Speaking with President Suh during this issue’s feature interview, I was given the privileged opportunity to ask about the current state of the school, his policies and any insights he may have wished to share with the rest of the school. The responses I received are mostly compiled and well presented on page 12, but what I perceived about our president goes beyond the text of that article.
The basic facts are the following: President Suh plans to release a completely new set of reforms that are surprising in their daring. Students will no longer take lectures by professors in KAIST, but instead listen to classes given by renowned lecturers halfway across the world, online. Students will no longer be evaluated as individuals, but work as a group of four or more students working on the same problems and material. This newly proposed I-4 scheme promises to be a possible coup in the way we implement education, or an ineffectual attempt at reform that will only serve to destabilize KAIST. Regardless of what the outcome may be, the plans will be officially announced on May 17, and from what was inferred from the president’s responses, will be brought into effect by the fall semester. These new programs will be voluntary at first, but will most likely be expanded to slowly include the entire student populace.
Now allow me to embark on a brief thought experiment. The initial response to this seemingly outlandish change in education will be to resist. Not everyone can easily adapt to whatever situation they’re placed in, and a change proposed on the scale of I-4 will be difficult for many, if not most, of KAIST to accept. Some elements of the student body may hold demonstrations while professors will speak out against the new policies. Despite this initial friction, eventually what will happen is that the reforms will hold out against criticism and remain in place for years to come.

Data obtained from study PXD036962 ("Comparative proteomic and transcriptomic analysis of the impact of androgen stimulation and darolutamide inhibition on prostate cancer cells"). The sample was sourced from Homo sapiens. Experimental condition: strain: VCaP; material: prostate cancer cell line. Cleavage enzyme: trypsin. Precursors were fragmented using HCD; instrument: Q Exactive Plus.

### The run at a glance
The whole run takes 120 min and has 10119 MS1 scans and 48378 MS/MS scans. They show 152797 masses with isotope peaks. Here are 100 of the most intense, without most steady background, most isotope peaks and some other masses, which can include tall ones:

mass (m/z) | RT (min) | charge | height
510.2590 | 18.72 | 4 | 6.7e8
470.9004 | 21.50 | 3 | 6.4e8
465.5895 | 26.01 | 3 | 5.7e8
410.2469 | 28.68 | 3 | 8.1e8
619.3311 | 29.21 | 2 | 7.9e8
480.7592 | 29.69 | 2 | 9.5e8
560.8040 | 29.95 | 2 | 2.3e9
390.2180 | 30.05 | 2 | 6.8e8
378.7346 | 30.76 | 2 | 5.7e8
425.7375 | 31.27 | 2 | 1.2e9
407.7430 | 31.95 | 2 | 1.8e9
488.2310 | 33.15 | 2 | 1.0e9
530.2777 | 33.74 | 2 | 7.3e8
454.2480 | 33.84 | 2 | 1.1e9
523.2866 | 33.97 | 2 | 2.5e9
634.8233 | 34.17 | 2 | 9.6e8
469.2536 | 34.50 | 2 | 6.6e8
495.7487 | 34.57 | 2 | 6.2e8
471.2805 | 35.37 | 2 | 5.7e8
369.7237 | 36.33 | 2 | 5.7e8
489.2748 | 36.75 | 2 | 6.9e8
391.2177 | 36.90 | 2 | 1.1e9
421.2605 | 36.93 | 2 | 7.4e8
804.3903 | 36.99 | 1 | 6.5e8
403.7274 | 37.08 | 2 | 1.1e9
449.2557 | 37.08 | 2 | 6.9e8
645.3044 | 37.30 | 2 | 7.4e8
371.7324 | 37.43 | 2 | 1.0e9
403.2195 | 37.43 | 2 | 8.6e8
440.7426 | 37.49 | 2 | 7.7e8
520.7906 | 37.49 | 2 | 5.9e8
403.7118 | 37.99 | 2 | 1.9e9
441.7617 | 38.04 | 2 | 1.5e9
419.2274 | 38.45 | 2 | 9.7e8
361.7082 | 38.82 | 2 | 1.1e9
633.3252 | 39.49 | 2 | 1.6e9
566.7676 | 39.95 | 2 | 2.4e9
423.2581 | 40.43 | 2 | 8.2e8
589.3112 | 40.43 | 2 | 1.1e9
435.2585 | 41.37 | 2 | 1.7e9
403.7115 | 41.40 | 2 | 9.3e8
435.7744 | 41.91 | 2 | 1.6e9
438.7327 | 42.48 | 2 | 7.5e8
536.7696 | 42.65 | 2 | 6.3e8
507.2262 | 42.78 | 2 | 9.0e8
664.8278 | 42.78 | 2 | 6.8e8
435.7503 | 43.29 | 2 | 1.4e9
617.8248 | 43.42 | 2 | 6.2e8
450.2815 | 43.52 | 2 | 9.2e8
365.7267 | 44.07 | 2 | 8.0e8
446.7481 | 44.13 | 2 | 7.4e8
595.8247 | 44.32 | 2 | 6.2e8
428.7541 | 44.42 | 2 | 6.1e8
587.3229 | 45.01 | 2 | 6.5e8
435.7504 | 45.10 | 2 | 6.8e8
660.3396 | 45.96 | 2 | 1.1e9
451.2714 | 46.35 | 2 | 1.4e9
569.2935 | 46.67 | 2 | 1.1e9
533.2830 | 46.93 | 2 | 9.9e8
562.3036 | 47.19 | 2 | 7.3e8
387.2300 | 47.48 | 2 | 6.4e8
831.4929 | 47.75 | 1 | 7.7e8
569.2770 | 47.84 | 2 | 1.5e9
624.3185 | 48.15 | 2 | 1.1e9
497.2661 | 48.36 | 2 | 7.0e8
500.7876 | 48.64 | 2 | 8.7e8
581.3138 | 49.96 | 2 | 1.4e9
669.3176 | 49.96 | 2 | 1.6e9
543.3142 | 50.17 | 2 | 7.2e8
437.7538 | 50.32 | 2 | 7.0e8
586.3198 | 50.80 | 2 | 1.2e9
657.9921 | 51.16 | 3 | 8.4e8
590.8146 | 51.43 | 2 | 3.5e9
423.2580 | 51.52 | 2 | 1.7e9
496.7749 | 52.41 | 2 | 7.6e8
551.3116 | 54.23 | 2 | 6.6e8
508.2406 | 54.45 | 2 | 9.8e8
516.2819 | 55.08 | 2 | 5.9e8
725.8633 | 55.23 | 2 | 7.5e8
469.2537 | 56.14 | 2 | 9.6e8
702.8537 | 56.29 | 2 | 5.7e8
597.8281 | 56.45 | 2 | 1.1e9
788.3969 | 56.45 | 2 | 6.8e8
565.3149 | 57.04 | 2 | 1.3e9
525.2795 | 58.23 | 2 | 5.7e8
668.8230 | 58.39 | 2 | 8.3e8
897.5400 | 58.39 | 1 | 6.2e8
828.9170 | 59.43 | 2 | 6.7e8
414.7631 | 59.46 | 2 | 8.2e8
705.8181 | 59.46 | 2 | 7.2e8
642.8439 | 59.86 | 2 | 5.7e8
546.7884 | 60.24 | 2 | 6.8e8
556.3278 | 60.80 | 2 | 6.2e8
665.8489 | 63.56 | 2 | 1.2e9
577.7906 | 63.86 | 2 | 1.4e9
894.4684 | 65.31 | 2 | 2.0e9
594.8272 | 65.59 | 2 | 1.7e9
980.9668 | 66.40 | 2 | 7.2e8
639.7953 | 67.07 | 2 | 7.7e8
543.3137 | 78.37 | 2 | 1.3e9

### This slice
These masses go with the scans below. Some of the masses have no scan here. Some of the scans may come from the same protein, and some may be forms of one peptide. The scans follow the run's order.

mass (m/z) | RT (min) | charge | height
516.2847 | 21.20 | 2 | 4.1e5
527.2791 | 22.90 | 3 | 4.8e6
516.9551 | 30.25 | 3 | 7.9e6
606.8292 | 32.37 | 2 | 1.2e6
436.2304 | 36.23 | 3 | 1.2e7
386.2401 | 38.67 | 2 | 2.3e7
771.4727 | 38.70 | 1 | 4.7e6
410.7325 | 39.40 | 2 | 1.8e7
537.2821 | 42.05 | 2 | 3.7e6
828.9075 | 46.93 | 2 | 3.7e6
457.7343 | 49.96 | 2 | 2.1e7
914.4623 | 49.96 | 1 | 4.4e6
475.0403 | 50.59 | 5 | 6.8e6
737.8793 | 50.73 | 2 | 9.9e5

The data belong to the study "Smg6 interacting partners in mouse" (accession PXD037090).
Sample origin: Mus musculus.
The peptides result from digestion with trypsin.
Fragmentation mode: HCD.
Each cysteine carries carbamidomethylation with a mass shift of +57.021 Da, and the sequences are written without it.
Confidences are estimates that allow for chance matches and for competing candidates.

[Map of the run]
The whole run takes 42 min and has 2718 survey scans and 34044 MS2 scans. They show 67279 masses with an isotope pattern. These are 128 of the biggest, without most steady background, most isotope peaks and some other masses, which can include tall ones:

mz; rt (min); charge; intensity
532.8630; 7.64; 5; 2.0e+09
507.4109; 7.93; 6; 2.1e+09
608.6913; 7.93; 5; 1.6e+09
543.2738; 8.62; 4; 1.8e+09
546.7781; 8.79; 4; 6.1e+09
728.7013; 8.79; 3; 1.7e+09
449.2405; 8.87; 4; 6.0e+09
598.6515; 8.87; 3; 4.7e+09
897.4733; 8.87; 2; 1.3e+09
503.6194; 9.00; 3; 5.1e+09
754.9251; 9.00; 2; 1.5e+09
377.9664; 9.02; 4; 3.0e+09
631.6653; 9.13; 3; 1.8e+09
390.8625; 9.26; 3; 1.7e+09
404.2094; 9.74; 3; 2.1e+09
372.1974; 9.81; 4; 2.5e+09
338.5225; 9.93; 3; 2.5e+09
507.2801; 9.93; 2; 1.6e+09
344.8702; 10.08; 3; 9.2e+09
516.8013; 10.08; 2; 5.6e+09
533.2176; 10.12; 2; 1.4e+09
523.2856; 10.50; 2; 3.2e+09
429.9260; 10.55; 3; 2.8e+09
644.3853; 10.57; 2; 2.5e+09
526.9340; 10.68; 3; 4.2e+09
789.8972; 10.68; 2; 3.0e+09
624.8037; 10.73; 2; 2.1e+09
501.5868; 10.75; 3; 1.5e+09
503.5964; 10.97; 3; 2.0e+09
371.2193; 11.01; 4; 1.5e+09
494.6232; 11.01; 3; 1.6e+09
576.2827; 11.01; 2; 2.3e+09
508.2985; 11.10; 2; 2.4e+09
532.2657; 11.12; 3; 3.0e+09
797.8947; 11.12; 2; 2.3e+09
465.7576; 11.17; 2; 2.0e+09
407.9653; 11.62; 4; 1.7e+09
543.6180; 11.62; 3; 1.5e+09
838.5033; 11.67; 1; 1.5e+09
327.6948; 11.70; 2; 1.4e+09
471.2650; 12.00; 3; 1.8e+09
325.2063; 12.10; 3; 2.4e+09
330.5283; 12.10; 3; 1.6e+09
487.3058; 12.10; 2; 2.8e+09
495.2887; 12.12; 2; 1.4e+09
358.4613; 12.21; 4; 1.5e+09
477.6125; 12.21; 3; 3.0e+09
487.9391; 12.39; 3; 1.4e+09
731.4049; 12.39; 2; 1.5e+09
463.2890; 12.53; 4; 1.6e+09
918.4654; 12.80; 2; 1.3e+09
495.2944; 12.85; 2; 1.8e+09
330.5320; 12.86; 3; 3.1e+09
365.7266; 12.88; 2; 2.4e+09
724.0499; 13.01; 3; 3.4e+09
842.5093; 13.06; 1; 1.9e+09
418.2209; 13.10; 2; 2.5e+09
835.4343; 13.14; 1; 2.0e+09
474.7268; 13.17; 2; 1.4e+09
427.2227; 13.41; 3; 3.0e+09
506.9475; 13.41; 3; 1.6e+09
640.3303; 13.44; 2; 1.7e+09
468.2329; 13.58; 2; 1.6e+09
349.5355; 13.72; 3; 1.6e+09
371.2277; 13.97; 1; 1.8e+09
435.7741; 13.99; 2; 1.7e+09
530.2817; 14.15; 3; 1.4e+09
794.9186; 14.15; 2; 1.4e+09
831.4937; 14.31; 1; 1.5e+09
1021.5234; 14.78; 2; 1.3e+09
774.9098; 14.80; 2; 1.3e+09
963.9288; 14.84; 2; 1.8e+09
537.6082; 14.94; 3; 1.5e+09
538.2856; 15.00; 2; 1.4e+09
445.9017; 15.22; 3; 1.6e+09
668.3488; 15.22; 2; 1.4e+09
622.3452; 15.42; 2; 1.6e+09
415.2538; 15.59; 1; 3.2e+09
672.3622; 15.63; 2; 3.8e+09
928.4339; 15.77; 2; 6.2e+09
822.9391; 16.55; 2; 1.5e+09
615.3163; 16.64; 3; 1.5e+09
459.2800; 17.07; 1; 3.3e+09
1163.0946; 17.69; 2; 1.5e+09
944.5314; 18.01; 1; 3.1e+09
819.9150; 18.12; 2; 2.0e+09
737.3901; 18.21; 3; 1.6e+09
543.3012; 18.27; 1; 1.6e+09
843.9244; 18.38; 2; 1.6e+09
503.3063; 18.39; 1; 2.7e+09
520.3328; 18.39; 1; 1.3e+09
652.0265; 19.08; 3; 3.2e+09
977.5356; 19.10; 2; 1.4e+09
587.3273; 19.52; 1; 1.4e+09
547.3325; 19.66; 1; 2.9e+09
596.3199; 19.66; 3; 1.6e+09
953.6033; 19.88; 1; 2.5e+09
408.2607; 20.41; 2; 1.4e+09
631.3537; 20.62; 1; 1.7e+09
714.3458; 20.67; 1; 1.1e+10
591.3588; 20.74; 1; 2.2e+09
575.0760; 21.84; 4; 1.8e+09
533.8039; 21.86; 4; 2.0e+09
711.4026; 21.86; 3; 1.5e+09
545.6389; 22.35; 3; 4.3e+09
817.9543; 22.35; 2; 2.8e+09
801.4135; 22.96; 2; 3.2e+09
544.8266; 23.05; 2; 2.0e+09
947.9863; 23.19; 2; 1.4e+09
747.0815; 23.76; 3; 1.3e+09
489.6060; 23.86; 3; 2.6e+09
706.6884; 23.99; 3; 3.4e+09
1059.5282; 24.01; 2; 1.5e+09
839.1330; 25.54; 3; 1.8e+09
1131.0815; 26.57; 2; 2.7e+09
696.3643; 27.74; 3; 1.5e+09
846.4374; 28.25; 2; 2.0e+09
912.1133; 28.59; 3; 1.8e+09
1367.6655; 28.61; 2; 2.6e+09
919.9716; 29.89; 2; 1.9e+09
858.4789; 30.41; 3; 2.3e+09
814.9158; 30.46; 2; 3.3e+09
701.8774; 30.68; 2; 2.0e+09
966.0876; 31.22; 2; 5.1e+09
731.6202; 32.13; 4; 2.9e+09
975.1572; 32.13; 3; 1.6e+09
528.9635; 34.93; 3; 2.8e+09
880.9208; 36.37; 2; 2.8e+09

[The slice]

Does this proposed scenario sound familiar? It should, because what is happening, or is about to happen in the near future, appears to be identical to the series of reforms implemented in 2007, when President Suh first instituted his reforms of KAIST’s policies.
Though KAIST is currently suffering from an internal political backlash brought about by those reforms roughly four years ago, the fact remains: President Suh’s reforms of 2007 are still in place today.
What does this say about the students and faculty at KAIST? If push came to shove, the reforms could have been stopped. Former President Laughlin was evicted from his office because of his proposed changes to KAIST, yet a year and a new president later, the KAIST community acquiesced and allowed for President Suh’s sweeping reforms to take place. Why was this the case?
Despite the intense scrutiny KAIST is experiencing now, not only will President Suh’s initial reforms stay in place, but a series of new changes will be implemented and kept without much resistance. Not because the students are apathetic, as some would claim, but because KAIST students believe that the changes occurring here are for the better.
If this seems to be an irrational conclusion, here’s some food for thought. Even though small protests broke out in April over the passing of five members of the KAIST family, there was no general consensus that it was the policies themselves that caused the tragedies. When called to vote on a statement during the General Student Assembly, which proclaimed that President Suh’s reforms were a failure, the students could not form a majority opinion and the statement failed to pass. Now that the students have turned their sorrow into celebration with the spring festival, the campus has quieted down.
During the interview, President Suh mentioned that he lamented the spread of skepticism amongst young adults today and how they are loath to easily trust anything said by people in power – the president, ministers, and even CEOs of chaebol conglomerates. Yet such skepticism apparently fails to apply to the students of KAIST.
If all the points made above are not true, then it is up to the students to show it.